Uzima is Swahili for “life.” The word, however, signifies more than mere living. More accurately, Uzima implies vitality: the essence of life.
Uzima Africa is an organization recently founded by Pastors Josephine Shoo and Glorious Shoo, Alyssa Domino, and Princely Glorious. Currently it is in its infancy. It began as a vision born of the need for spiritual, psychological, and emotional healing not only here in the Kilimanjaro area (its place of birth) but all over the Africa (its aspiring home).
Uzima accomplishes its ultimate goal of healing through its three sectors: teaching, preaching, and healing. These three areas are separate, but they check one another, giving versatility and balance to the system. The Uzima Healing Center will be home to most of our activities. Teaching will be conducted through topical trainings on and offsite. The preaching will be recorded at the center’s studio and aired biweekly on public radio. We also will conduct outdoor festivals to spread the word of Uzima and provide an opportunity for outreach preaching. Finally, healing will occur through the 24-hour Uzima hotline, one-on-one and group on site counseling, and private counseling expeditions.
As it has been described to me, Tanzania is a culture that emphasizes shame and honor. Honor makes the Tanzanian people kind and eager to share their culture. Shame makes them hesitant to address and even to acknowledge their personal issues. Uzima strives to purge the culture of its shame by teaching people about their personal beauty and strength. The slogan of Uzima is “healing of the wounded heart. Choosing life.”
Uzima opens its doors to people from all walks of life.  Its crisis pregnancy center encompasses abortion counseling, reproductive health awareness, first aid awareness and personal aid to each of the mamas to ensure that they will land on their feet (often times this involves vocational training). The one-on-one and group counseling sessions are scheduled on a need-basis Mondays through Friday of each week. In this community, the opportunity for people to come and simply talk about their burdens is life changing. It is a system that encourages openness; openness is one of the first steps to self-acceptance by which personal healing can be acquired. Uzima will continue to host a 24-hour hotline where callers can undergo a similar process by phone. On Saturdays, the healing center will conduct 8am-4pm trainings that run on a monthly schedule. These trainings are topical with respect to the audience. There are four intended audiences: wounded children, singles, married couples, and women. On Fridays, Uzima will send speakers to high schools in the area where they will conduct one-hour lectures to train the high schoolers in fields such as public health and leadership. Finally, Uzima will conduct festivals and mobile group counseling sessions where we will journey out to spread our mission to villages and towns in the surrounding area.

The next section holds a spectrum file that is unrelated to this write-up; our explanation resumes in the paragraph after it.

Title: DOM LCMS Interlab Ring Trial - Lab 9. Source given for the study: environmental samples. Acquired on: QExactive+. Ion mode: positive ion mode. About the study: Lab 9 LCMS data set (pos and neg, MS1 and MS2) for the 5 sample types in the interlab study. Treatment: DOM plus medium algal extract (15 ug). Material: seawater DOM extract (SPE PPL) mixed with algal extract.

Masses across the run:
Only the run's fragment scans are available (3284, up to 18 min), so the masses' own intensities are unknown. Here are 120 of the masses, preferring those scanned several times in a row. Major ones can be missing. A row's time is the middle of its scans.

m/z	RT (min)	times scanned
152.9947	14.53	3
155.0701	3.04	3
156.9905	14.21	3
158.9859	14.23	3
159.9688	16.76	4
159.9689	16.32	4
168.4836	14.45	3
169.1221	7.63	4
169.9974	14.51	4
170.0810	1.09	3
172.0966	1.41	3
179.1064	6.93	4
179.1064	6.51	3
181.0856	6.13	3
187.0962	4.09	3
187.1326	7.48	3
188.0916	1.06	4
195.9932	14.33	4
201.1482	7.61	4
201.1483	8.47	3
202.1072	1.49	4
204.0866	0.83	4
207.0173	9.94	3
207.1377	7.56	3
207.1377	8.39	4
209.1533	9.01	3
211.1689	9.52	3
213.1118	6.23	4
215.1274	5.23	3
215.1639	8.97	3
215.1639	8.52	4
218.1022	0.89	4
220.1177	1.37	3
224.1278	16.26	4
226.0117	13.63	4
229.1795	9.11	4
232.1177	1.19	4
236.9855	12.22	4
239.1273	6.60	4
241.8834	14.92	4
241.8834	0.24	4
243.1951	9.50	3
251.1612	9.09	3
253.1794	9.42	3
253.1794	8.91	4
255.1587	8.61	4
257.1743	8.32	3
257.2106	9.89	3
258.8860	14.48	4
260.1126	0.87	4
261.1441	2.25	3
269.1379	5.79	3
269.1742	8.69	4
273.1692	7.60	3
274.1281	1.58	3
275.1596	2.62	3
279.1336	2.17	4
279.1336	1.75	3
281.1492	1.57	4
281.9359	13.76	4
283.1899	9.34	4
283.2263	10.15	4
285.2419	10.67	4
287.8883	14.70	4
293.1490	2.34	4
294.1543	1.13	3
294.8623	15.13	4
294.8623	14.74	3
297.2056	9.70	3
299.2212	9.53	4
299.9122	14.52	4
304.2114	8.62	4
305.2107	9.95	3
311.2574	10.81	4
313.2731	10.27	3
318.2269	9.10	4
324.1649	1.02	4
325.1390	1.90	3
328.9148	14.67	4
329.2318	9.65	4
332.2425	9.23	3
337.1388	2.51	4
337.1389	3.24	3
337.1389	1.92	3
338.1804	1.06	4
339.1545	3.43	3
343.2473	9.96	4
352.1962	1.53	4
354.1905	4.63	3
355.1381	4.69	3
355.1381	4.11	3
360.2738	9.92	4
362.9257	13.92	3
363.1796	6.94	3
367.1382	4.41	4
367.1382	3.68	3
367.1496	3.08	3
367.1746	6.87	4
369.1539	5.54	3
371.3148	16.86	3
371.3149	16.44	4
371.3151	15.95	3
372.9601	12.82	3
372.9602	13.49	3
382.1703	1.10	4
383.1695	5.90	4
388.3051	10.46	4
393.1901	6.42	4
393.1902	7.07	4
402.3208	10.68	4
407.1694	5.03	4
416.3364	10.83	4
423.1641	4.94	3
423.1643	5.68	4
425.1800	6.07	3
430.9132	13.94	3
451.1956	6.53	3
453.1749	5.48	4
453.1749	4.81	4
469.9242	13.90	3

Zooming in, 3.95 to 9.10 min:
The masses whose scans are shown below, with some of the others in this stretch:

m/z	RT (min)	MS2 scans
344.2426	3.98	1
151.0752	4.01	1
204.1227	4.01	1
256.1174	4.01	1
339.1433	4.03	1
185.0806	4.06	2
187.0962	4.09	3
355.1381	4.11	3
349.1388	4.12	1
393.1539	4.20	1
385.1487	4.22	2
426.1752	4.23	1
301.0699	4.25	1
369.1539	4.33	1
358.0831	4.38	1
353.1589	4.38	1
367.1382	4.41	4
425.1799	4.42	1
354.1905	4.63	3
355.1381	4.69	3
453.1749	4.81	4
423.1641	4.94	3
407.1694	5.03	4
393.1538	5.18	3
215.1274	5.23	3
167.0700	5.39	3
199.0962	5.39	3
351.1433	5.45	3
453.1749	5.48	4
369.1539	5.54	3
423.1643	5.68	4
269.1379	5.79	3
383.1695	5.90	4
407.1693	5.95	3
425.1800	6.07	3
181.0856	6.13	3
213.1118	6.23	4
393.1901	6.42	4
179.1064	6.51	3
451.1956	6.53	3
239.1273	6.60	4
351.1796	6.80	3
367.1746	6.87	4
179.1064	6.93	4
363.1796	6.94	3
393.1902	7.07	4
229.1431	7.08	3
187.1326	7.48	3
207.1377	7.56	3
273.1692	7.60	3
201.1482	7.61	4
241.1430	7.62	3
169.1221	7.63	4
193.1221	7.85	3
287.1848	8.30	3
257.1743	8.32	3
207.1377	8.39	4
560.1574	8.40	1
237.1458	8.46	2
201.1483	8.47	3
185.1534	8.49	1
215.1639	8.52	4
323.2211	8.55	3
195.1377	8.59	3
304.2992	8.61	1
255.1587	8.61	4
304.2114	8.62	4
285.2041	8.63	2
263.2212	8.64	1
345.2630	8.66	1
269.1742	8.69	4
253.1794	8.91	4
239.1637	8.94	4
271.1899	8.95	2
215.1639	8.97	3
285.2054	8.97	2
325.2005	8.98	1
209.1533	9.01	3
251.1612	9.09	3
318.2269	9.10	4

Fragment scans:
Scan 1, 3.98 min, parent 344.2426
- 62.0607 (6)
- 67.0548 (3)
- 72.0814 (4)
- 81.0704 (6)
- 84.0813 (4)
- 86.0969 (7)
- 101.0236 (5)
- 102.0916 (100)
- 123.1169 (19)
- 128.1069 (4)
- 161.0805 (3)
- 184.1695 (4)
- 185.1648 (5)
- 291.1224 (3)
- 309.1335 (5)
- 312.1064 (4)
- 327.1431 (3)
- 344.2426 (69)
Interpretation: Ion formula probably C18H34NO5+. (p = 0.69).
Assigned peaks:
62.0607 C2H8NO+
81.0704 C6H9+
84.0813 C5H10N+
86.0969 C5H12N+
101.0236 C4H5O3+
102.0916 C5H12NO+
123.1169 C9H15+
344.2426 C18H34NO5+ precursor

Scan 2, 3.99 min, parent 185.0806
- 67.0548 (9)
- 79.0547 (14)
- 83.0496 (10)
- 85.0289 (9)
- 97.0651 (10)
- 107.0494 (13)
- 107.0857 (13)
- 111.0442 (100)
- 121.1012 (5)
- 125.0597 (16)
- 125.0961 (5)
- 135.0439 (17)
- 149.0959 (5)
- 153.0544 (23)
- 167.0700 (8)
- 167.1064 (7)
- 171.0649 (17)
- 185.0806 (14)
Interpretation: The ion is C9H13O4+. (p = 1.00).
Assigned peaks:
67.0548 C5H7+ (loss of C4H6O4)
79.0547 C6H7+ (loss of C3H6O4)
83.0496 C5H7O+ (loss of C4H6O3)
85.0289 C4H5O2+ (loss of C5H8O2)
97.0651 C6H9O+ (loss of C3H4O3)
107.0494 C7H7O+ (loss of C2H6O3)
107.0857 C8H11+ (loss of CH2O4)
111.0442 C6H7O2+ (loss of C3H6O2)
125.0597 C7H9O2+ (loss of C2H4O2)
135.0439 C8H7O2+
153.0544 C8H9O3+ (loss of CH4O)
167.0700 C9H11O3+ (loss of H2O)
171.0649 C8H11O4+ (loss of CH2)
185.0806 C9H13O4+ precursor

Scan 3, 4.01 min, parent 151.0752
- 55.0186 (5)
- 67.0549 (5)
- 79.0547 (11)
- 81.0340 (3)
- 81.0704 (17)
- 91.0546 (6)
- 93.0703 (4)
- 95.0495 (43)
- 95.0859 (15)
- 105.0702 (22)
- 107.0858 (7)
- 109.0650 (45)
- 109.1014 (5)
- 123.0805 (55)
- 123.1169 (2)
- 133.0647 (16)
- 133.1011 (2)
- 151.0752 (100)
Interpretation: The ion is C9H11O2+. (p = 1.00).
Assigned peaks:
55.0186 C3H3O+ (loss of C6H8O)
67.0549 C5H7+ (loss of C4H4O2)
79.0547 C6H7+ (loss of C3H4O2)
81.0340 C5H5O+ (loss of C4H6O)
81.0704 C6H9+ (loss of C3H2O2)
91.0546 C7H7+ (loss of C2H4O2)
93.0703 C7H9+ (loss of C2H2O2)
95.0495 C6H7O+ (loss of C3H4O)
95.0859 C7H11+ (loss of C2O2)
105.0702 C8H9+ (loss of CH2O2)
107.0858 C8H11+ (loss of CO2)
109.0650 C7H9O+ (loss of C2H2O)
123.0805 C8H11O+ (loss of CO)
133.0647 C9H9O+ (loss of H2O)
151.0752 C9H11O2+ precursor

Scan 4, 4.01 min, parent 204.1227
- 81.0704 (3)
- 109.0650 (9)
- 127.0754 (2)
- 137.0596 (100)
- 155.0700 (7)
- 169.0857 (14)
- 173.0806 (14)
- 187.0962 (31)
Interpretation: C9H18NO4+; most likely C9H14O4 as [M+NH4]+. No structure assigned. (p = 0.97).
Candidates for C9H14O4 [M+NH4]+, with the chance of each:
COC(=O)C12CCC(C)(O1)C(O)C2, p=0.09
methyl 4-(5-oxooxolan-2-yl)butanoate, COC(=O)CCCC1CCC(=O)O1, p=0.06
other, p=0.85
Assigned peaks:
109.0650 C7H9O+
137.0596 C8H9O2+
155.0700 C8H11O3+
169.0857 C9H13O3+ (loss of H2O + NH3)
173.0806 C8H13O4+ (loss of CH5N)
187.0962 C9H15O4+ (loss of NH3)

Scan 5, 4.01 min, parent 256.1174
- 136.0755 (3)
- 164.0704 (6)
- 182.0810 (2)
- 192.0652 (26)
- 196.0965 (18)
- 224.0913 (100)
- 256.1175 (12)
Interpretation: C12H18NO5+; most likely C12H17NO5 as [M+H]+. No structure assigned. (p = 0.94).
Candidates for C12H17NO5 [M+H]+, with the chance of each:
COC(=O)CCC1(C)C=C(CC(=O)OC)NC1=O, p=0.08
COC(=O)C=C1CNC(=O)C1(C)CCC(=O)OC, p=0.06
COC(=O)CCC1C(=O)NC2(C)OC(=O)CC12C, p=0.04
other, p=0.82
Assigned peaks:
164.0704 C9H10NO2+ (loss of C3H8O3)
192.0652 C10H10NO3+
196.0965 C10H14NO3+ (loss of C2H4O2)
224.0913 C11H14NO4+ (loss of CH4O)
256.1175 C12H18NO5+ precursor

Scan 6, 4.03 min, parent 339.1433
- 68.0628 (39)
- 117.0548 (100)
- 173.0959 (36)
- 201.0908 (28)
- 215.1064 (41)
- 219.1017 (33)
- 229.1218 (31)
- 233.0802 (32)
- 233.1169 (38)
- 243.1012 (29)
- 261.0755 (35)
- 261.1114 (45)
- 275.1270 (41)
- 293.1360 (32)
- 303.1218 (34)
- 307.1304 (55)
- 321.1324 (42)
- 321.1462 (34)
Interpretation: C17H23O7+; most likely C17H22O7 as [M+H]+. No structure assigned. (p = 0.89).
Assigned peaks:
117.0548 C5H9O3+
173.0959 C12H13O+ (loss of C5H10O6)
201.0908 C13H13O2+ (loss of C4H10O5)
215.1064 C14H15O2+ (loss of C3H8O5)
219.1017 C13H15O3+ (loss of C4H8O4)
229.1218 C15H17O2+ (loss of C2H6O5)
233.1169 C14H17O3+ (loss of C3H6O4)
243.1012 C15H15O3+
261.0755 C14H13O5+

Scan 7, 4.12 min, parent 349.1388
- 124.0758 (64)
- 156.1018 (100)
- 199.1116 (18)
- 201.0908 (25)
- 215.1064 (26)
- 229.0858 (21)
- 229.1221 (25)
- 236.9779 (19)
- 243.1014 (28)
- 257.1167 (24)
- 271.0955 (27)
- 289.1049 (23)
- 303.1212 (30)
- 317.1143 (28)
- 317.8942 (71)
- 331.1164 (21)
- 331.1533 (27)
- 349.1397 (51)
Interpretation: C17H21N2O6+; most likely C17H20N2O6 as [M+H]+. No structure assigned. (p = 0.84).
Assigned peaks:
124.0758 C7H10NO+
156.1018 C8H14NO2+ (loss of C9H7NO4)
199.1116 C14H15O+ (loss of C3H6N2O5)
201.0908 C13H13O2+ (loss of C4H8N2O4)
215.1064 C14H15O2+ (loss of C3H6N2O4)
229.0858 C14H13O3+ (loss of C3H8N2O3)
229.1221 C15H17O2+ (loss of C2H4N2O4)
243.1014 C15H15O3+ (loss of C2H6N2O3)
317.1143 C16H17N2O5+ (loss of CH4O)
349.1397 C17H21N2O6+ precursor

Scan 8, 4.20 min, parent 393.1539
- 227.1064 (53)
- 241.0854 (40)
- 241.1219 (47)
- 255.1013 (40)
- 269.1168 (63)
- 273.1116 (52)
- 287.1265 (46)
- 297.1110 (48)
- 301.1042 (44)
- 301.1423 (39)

The mission is big, but all great ones tend to be so. There are internal workings that allow these external functions to occur. For example Uzima is mapping a series of sustainability projects to avoid complete reliance upon funders for revenue. It also has plans for a network of communications that will engage in correspondence with potential donors and attendees. The communications and trainings are the two primary areas from where I will contribute to Uzima. I write and publish the monthly newsletter, keep the blog and website updated, and conducting Friday and Saturday trainings alongside a team of educators.
As a founding member, I also am involved in administrative decisions here at Uzima. The organization is in its prelaunch stage, therefore a large part of the day-to-day work is collaborative crafting – turning ideas into actions.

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